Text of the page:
The bicycle 10 further includes a rear wheel 19 rotatably coupled about rear hub 19 a, a front wheel 20 rotatably coupled about front hub 20 a and a drive terrain assembly 22 for propelling bicycle 10. Drive terrain assembly 22 basically includes a bottom bracket 23, a pair of front chain rings or sprockets 24 and 25, a pair of crank arms 26 with pedals 27, a drive chain 28 and a plurality of rear sprockets 31-35 coupled to rear hub 19 a of rear wheel 19 in a conventional manner. Since these parts of bicycle 10 are well known in the art, these parts will not be discussed or illustrated in detail herein, except as they are modified to be used in conjunction with the present invention. Moreover, various conventional bicycle parts such as brakes, derailleurs, additional sprocket, etc., which are not illustrated and/or discussed herein, can be used in conjunction with the present invention.

Specifically, as a rider or operator (not shown) navigates a bump A, the front suspension assembly 14 is compressed accordingly in reaction to the force exerted on the front tire from the bump as shown in FIG. 1. The degree to which the front suspension assembly 14 compresses depends on several factors or parameters. These factors include the weight and weight distribution of the operator, the speed of the bicycle 10, the height of the bump A, and the incline or decline of the road or path of which the bump is part.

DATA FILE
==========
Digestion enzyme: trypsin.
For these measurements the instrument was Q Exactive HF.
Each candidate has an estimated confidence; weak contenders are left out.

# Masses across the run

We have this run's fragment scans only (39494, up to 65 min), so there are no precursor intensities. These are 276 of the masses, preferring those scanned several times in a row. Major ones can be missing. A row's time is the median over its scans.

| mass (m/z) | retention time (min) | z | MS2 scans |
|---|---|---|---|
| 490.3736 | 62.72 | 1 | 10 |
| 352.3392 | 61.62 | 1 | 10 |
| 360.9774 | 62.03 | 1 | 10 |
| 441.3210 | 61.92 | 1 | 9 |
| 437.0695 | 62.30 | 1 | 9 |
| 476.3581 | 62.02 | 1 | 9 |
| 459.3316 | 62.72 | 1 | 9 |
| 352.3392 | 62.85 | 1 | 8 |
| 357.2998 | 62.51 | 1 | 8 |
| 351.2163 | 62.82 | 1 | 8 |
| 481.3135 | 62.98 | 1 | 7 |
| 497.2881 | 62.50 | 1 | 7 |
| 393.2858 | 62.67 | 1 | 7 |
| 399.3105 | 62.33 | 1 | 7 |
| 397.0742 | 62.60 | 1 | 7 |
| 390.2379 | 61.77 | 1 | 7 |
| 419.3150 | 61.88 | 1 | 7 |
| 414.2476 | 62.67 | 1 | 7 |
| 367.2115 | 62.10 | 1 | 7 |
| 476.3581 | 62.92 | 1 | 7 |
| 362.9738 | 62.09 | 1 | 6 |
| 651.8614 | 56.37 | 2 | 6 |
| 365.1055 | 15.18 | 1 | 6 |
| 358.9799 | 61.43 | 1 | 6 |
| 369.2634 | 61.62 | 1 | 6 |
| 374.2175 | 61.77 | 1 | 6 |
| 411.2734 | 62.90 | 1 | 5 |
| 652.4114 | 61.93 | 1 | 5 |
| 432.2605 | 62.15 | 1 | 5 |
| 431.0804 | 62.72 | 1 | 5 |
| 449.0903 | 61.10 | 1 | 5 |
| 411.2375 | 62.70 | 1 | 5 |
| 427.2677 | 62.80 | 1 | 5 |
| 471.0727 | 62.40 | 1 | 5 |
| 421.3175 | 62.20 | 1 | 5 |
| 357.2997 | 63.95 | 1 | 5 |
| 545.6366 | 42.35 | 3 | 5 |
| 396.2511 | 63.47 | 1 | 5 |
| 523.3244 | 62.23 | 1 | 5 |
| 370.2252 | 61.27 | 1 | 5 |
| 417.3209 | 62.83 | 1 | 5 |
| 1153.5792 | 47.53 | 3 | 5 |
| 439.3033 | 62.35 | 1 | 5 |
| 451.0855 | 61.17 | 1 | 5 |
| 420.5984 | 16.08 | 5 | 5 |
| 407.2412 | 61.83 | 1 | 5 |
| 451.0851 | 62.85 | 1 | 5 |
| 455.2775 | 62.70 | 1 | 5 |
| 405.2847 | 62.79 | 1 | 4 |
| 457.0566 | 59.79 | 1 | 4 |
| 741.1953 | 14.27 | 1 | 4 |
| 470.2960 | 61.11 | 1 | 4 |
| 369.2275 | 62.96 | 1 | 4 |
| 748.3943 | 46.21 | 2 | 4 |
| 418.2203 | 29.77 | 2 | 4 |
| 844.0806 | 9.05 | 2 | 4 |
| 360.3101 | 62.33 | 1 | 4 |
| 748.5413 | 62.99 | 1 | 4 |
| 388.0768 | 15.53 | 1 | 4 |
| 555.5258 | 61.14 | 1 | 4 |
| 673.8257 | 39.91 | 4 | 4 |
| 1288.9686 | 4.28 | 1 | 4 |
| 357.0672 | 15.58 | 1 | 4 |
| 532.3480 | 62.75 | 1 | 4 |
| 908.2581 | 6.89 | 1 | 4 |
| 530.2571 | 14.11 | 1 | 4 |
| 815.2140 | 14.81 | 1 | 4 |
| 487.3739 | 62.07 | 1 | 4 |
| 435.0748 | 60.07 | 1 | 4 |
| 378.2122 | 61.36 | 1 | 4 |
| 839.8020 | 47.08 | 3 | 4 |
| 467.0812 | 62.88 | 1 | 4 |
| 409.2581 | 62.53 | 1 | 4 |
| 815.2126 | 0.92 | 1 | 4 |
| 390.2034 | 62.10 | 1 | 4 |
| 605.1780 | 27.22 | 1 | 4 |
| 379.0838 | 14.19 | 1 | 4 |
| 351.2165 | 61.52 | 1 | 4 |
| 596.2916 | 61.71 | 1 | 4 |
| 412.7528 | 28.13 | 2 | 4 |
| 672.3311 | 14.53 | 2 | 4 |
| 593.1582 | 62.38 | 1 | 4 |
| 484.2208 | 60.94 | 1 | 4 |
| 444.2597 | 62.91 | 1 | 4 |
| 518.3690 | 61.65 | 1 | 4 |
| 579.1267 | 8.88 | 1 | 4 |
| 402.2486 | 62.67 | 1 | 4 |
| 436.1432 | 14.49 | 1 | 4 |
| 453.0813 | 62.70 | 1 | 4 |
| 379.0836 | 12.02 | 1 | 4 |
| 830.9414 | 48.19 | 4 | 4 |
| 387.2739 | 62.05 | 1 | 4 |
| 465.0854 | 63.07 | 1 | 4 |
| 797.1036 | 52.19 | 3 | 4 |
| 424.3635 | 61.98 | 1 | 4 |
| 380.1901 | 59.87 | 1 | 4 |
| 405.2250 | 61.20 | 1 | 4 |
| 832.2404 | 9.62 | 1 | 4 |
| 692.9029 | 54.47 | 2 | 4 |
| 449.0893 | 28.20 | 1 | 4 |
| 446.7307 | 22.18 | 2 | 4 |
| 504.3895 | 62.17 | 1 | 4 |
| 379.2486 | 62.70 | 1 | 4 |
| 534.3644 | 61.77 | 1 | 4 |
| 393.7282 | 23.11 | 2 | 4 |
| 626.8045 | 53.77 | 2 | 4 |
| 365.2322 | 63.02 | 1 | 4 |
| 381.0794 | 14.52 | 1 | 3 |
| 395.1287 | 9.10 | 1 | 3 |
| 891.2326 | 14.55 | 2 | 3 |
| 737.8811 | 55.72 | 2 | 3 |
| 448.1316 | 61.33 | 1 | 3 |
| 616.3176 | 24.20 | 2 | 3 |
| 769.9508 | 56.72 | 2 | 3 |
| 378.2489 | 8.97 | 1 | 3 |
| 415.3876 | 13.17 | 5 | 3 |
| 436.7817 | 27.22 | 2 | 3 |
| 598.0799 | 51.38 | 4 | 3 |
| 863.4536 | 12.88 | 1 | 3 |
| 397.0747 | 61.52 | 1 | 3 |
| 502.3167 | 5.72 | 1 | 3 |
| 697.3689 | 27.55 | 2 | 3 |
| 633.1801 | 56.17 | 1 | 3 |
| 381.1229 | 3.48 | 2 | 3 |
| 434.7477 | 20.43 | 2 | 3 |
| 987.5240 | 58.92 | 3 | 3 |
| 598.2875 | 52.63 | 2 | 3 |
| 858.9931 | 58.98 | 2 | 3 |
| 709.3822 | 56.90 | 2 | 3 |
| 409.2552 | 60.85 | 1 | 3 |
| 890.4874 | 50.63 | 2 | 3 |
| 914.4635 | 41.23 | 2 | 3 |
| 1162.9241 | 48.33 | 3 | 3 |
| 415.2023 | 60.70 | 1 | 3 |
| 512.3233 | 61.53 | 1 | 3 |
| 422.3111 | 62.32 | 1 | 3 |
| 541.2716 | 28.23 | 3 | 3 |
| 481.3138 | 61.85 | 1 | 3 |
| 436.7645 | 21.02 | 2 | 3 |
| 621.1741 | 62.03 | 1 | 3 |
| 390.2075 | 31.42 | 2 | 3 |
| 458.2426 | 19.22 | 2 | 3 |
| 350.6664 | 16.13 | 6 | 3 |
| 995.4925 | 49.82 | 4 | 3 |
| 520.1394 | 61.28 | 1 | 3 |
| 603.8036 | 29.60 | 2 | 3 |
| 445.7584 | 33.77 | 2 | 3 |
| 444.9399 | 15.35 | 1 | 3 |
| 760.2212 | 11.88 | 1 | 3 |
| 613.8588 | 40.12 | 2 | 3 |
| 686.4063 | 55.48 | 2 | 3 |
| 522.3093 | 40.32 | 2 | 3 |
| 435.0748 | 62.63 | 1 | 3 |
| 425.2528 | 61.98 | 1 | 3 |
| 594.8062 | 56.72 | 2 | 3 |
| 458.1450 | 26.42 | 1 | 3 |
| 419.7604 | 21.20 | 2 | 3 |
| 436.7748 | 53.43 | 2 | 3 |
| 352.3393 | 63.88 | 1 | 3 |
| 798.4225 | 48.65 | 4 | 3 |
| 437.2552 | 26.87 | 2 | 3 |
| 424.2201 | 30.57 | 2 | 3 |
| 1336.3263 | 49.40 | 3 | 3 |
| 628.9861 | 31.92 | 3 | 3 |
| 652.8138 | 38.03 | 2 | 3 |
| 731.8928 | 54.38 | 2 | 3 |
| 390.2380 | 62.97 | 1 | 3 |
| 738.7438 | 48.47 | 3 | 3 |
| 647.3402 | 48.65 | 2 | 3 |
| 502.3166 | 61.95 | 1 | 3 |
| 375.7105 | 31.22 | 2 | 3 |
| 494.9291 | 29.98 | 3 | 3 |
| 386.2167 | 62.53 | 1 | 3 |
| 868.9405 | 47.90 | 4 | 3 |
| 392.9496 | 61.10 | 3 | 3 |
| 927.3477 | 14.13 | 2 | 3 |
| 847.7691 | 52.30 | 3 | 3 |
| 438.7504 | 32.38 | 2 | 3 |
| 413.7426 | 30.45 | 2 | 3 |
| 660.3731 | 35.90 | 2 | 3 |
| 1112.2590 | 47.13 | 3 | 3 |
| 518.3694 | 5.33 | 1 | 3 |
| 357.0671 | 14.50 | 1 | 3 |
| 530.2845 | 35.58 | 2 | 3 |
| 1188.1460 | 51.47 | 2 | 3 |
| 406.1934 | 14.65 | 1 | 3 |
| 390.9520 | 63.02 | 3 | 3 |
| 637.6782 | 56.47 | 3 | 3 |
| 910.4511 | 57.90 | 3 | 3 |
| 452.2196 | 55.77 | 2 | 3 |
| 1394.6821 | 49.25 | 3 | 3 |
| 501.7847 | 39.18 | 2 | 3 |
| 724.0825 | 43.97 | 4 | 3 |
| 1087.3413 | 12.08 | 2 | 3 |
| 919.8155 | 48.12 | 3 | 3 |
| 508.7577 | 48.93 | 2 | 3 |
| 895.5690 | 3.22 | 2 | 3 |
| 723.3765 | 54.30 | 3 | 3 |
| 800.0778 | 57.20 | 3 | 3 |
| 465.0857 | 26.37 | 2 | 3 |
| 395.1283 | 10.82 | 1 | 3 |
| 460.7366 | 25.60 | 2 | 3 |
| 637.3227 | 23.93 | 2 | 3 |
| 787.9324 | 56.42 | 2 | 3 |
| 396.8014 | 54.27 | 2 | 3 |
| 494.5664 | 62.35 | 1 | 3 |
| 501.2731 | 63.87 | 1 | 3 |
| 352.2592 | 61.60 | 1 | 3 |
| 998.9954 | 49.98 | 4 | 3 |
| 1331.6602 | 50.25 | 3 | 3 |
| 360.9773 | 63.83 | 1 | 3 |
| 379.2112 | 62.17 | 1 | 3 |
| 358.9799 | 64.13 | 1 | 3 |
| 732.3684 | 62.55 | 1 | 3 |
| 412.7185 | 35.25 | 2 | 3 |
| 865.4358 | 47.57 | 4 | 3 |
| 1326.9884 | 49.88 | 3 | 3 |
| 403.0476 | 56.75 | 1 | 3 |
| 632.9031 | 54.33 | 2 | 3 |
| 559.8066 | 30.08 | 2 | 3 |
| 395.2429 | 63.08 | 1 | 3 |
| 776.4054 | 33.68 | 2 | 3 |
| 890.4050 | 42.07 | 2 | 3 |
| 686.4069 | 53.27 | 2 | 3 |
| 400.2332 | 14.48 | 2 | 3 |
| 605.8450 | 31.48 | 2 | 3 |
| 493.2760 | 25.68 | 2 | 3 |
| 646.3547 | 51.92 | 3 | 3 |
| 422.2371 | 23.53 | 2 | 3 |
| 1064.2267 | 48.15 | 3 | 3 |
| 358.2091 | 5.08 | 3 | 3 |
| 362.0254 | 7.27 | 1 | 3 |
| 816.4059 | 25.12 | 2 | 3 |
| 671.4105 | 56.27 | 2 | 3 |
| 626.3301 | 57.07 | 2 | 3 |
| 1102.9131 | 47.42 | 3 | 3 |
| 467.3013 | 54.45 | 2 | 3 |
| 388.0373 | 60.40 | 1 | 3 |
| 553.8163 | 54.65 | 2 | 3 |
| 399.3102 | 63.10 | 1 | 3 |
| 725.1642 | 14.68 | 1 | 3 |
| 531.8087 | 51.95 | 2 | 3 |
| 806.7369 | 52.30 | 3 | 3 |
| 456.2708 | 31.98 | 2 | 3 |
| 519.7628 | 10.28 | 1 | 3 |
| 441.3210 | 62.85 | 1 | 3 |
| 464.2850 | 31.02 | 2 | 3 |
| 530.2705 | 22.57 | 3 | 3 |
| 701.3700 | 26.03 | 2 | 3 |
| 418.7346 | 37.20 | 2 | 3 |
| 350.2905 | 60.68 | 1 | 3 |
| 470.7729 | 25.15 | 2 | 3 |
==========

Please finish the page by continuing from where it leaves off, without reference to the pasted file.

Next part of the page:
Considering the above variables for the computer controlled suspension along with a current torque and gear selection of the bicycle 10, the control unit 18 selectively transmits electrical signals to the front and rear suspension assemblies 14 and 16 to control their stiffnesses. The front and rear suspension assemblies 14 and 16 will either stiffen or soften accordingly based on the signals received from the control unit 18. A battery or generator 21 is preferably used to supply electrical power to the control unit 18.

The rear suspension assembly 16 responds to the signal in accordance with the speed of the bicycle 10 and a determined distance B between the front and rear tires of the bicycle 10. The control unit 18 calculates a response time in part by the distance B between the front and rear tires of the bicycle 10 at rest and the amount of expansion and/or compression of the front suspension assembly 14. Thus, the rear suspension assembly 16 responds at the appropriate time with the appropriate resistance as controlled by the control unit 18.